Hedges, qualifications, and hesitations.

Nerves and lack of confidence are often accompanied by vocal fillers (or non-words). Examples of fillers include disfluencies such as “um,” “uh,” and “ah,” and hesitancies (or the addition of words that do not add meaning) such as “so,” “well,” and “you know what I mean?” These words are often sprinkled throughout the speech and are used in lieu of a more credible pause. The more a speaker practices, the less likely he or she is to use vocal fillers.

Some research has found that women use qualifying statements more often than men. Qualifying statements are often needed, but when they do not actually provide meaning to a speech, they lower a speaker’s credibility. Examples of qualifiers include, “I think,” “I guess what I’m trying to say is…,” and “perhaps.” “Your honor. I think, perhaps it would be best if we request a new trial date in light of these new circumstances.” Do you “think” it would be best, or are you actually requesting a new date? “Sort of” seems to be the qualifier de jure. “Next the driver sort of veered to the left.” Qualifications are often used by people who are not confident about making a statement, or by those who think they have not earned the right to be assertive. The trouble is that qualifications suggest a lack of confidence and perpetuate the perception that you have not earned the right. A good way to show your clients and senior partners that you are confident is making stronger, more concise statements: “Your honor, a new trial date would be prudent given the new circumstances.”

Intensifiers are words that attempt to increase the importance of a message. “The injury was very, very bad.” “The plant manger fell way below standards.” “Our product is so safe, there really are very few accidents.” These types of words are low credibility because they send the message that you don’t have a more explicit way to describe your message. They are words we use when we “really, really” need to get our point across but don’t have more precise and descriptive words to use. Lack of preparation often results in the use of intensifiers. Replace these empty words with concrete, concise, or quantifiable language. Replace, “Our tires are really, quite safe,” with, “Our tires have exceeded three different safety standards three years in a row.” Replace, “We are so focused on equality in our workplace,” with, “We have implemented annual trainings focused on equality and set up an anonymous hotline for people to call if they have any concerns.”

Stand with an open frame.

A closed body frame, or standing with legs and/or arms crossed or in a slightly hunched position, is a protection mechanism. A nervous speaker seeks comfort in keeping their body close and tight. While you might feel better, you don’t look better. Break out of your comfort zone and open your body. Stand with your feet shoulder width apart. Use your hands and arms to gesture. Make your gestures and movements meaningful. Many people try to put this tip to use by pacing aimlessly in front of the audience. Sure, you’re implementing movement into your speech and showing confidence by stepping out from behind the podium. But if you’re willing to move, make the movement meaningful by linking the movement with the layout of your talk. For example, standing close to the audience, discuss the company on the departmental level: “Within each department we have a designated representative who can take anonymous complaints regarding equality.” Then stepping back a number of steps, discuss the company as a whole: “And within the company, we have an anonymous hotline setup where employees can voice their concerns if they’re not comfortable speaking to their designated representative.” This links the micro/macro focus of the speech to your intentional movement, making the message more persuasive and memorable for the audience.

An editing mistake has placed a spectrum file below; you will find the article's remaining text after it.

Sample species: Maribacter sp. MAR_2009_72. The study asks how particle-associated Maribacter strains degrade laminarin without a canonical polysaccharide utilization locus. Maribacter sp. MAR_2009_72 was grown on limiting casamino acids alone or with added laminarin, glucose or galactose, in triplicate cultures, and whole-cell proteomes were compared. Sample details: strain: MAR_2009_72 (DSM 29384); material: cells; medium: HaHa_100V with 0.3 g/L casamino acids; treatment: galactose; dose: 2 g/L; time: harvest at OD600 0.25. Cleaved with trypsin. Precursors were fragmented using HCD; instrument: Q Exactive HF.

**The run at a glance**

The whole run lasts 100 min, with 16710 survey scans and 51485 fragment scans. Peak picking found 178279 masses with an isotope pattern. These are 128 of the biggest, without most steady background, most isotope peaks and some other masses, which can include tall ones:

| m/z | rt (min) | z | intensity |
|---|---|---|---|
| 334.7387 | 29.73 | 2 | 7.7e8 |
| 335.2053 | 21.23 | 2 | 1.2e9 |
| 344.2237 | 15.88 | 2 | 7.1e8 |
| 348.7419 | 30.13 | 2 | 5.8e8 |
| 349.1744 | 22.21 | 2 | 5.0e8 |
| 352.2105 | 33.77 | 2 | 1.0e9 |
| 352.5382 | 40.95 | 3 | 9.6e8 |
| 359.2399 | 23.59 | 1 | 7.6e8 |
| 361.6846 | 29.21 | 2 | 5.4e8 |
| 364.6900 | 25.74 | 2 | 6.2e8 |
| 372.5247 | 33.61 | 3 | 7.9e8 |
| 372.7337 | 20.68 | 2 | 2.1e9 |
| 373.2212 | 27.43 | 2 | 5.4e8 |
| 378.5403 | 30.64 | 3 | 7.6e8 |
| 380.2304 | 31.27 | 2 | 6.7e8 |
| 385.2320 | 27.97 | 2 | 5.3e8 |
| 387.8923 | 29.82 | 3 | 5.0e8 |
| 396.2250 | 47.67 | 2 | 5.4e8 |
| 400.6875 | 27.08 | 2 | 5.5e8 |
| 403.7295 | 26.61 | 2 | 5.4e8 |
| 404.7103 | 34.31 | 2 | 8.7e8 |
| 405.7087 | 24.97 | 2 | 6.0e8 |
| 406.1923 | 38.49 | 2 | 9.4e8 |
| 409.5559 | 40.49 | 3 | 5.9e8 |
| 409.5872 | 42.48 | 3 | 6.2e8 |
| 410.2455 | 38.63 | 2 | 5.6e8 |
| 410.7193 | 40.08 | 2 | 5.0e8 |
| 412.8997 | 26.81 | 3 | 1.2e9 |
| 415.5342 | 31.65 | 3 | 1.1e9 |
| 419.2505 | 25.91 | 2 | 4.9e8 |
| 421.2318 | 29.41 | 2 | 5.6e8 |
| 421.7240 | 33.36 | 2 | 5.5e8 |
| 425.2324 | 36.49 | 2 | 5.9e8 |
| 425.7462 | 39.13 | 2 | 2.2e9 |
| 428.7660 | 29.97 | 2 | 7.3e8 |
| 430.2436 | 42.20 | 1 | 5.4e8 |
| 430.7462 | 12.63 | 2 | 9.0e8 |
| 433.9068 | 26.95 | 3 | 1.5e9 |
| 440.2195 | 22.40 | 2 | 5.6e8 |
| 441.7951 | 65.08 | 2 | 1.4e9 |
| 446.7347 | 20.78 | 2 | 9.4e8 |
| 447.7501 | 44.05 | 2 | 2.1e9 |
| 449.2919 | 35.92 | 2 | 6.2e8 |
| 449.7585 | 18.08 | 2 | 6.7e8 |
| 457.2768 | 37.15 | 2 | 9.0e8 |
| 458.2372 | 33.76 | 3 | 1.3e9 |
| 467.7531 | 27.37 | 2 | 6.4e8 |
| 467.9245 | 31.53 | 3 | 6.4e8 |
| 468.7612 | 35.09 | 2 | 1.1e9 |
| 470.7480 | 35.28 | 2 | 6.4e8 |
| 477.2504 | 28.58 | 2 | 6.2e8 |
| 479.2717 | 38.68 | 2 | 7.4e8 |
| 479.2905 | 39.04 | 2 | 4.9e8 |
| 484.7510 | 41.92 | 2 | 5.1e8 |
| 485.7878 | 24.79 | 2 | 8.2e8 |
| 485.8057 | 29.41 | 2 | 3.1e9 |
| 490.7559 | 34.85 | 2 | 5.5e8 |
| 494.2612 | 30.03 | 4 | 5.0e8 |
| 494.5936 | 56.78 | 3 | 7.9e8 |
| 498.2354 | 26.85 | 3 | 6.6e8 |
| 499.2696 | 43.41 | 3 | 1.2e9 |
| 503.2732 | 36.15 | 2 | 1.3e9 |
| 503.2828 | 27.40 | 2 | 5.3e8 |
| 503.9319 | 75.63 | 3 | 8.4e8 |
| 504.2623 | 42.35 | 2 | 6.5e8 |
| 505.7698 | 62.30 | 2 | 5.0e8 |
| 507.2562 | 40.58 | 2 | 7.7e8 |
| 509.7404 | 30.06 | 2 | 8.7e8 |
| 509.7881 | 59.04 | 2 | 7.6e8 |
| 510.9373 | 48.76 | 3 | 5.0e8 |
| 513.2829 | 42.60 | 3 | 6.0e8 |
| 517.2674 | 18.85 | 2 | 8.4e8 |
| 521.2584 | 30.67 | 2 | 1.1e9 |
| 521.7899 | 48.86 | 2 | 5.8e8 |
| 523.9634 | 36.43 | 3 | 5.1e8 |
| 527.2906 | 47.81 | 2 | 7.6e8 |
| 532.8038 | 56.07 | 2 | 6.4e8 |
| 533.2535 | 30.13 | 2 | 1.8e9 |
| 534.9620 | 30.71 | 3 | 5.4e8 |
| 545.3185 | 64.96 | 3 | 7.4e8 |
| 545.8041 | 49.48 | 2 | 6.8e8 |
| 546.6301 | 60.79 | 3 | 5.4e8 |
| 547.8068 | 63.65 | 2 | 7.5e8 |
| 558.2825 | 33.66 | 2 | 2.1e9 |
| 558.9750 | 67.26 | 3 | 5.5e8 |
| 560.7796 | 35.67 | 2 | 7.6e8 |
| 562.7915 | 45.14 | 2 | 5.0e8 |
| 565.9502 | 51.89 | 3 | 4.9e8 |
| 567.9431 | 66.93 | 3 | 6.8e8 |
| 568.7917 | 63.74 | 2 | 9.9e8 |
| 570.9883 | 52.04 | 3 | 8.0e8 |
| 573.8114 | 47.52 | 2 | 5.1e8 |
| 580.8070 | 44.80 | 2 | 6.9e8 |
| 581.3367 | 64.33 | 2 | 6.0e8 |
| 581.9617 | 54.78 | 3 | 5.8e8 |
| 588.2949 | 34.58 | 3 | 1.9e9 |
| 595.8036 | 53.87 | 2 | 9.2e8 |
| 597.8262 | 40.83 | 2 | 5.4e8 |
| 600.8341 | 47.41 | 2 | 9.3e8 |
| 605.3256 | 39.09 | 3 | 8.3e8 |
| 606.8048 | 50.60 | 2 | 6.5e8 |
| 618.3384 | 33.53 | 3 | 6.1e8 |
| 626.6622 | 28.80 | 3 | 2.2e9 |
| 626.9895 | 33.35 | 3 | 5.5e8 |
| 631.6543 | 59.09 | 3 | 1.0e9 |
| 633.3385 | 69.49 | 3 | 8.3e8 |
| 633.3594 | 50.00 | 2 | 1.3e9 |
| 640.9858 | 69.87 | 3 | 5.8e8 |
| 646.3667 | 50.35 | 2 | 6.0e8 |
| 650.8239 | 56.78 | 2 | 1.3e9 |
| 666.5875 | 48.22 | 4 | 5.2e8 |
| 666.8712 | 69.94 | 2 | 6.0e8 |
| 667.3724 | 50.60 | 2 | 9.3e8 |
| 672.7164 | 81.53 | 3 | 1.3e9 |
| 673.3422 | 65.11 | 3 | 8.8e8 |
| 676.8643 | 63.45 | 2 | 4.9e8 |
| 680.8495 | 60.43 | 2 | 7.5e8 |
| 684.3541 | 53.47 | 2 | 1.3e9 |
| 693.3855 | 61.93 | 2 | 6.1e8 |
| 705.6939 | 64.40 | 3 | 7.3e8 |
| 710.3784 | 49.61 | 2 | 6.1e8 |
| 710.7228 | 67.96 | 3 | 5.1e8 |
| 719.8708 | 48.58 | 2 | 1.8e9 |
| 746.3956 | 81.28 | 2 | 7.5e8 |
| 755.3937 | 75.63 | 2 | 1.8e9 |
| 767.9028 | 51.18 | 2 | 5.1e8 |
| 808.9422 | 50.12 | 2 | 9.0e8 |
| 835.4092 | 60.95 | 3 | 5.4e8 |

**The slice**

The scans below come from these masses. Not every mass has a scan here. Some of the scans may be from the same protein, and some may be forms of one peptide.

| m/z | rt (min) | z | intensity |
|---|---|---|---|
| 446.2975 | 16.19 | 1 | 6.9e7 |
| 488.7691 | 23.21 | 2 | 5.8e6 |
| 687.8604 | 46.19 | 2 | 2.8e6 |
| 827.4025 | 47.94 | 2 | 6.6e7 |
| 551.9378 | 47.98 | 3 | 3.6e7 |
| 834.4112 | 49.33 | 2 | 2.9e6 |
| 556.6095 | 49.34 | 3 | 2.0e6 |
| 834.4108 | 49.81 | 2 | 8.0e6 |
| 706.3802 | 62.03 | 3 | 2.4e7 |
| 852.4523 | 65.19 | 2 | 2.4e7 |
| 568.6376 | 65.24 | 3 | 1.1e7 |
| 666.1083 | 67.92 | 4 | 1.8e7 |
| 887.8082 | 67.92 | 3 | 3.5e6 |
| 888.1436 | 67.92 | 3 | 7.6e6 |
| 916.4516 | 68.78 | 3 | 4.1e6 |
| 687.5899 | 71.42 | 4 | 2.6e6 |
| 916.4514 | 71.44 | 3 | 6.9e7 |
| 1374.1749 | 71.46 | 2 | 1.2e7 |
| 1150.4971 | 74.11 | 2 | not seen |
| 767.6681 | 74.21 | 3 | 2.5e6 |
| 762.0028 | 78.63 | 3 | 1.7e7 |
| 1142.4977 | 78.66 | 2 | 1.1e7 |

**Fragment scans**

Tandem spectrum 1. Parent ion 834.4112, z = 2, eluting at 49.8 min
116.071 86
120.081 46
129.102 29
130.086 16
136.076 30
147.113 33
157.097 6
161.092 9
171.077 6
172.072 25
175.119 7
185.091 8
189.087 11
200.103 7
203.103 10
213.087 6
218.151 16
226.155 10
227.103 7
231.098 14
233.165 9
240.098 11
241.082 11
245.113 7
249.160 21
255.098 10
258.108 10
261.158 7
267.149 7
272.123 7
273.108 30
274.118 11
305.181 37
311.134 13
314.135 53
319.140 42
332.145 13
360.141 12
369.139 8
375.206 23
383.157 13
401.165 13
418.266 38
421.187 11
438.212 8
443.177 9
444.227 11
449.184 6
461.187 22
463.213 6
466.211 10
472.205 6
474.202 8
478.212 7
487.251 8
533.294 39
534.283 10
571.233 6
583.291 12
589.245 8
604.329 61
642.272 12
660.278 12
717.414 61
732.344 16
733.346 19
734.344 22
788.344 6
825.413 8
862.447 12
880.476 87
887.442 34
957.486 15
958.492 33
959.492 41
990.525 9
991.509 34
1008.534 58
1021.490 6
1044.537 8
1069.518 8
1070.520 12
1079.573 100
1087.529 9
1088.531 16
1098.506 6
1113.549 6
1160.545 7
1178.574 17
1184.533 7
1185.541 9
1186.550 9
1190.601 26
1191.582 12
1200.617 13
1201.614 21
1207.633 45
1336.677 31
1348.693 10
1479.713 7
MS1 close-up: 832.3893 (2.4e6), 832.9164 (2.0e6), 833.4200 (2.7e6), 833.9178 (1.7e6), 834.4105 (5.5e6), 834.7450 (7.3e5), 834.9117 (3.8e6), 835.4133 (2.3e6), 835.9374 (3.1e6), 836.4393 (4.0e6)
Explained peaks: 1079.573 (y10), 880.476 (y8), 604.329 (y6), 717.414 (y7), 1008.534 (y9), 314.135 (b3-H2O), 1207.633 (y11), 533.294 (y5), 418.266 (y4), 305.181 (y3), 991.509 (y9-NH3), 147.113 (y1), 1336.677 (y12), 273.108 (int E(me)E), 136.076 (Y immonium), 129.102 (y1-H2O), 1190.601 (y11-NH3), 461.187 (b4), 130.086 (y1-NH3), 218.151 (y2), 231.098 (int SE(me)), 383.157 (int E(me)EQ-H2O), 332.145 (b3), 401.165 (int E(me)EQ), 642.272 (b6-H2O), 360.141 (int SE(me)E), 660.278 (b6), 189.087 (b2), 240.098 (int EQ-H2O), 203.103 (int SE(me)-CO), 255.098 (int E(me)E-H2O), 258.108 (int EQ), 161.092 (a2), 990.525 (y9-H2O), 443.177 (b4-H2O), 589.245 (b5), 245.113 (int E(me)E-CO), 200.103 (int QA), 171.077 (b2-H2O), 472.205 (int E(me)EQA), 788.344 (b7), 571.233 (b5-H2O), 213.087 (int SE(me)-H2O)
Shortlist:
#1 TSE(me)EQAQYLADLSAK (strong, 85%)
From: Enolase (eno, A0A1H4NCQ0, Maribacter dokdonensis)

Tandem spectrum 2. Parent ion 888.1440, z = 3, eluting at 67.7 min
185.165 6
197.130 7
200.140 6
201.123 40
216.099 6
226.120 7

Maintain eye contact.

One of the best indicators of credibility is eye contact. When delivering an opening statement or closing argument, making eye contact with every member of the jury will enhance your credibility more dramatically than if you simply scanned the jury box. Typically, women anchor their gaze on people’s faces more than men do, thus establishing a connection on the individual level more easily. But women are also more likely to break eye contact earlier when confronted one-on-one. Practice maintaining eye contact, even when you’re uncomfortable. One insider’s tip for maintaining the illusion of eye contact in uncomfortable or confrontational situations is to focus your gaze on your conversation partner’s forehead just above their eyes. Try it with a friend – they won’t be able to tell whether you are looking in their eyes or slightly above, and you will earn the credibility of maintaining eye contact.

Rising intonation.

When it comes to vocal inflection, women tend to exhibit rising intonation or inflection at the end of sentences. This means that many statements sound like questions, thus reducing what should be strong, decisive statements to weak, indecisive questions. This is particularly obvious with many female witnesses we work with. The following is a sentence taken from a recent witness preparation with a nurse. First, read the sentence as a statement, with a strong voice from beginning to end; then read it with a rising intonation at the end.

“Next, I checked the vital signs of the mother and looked at the fetal heart monitoring strip to check on the baby.”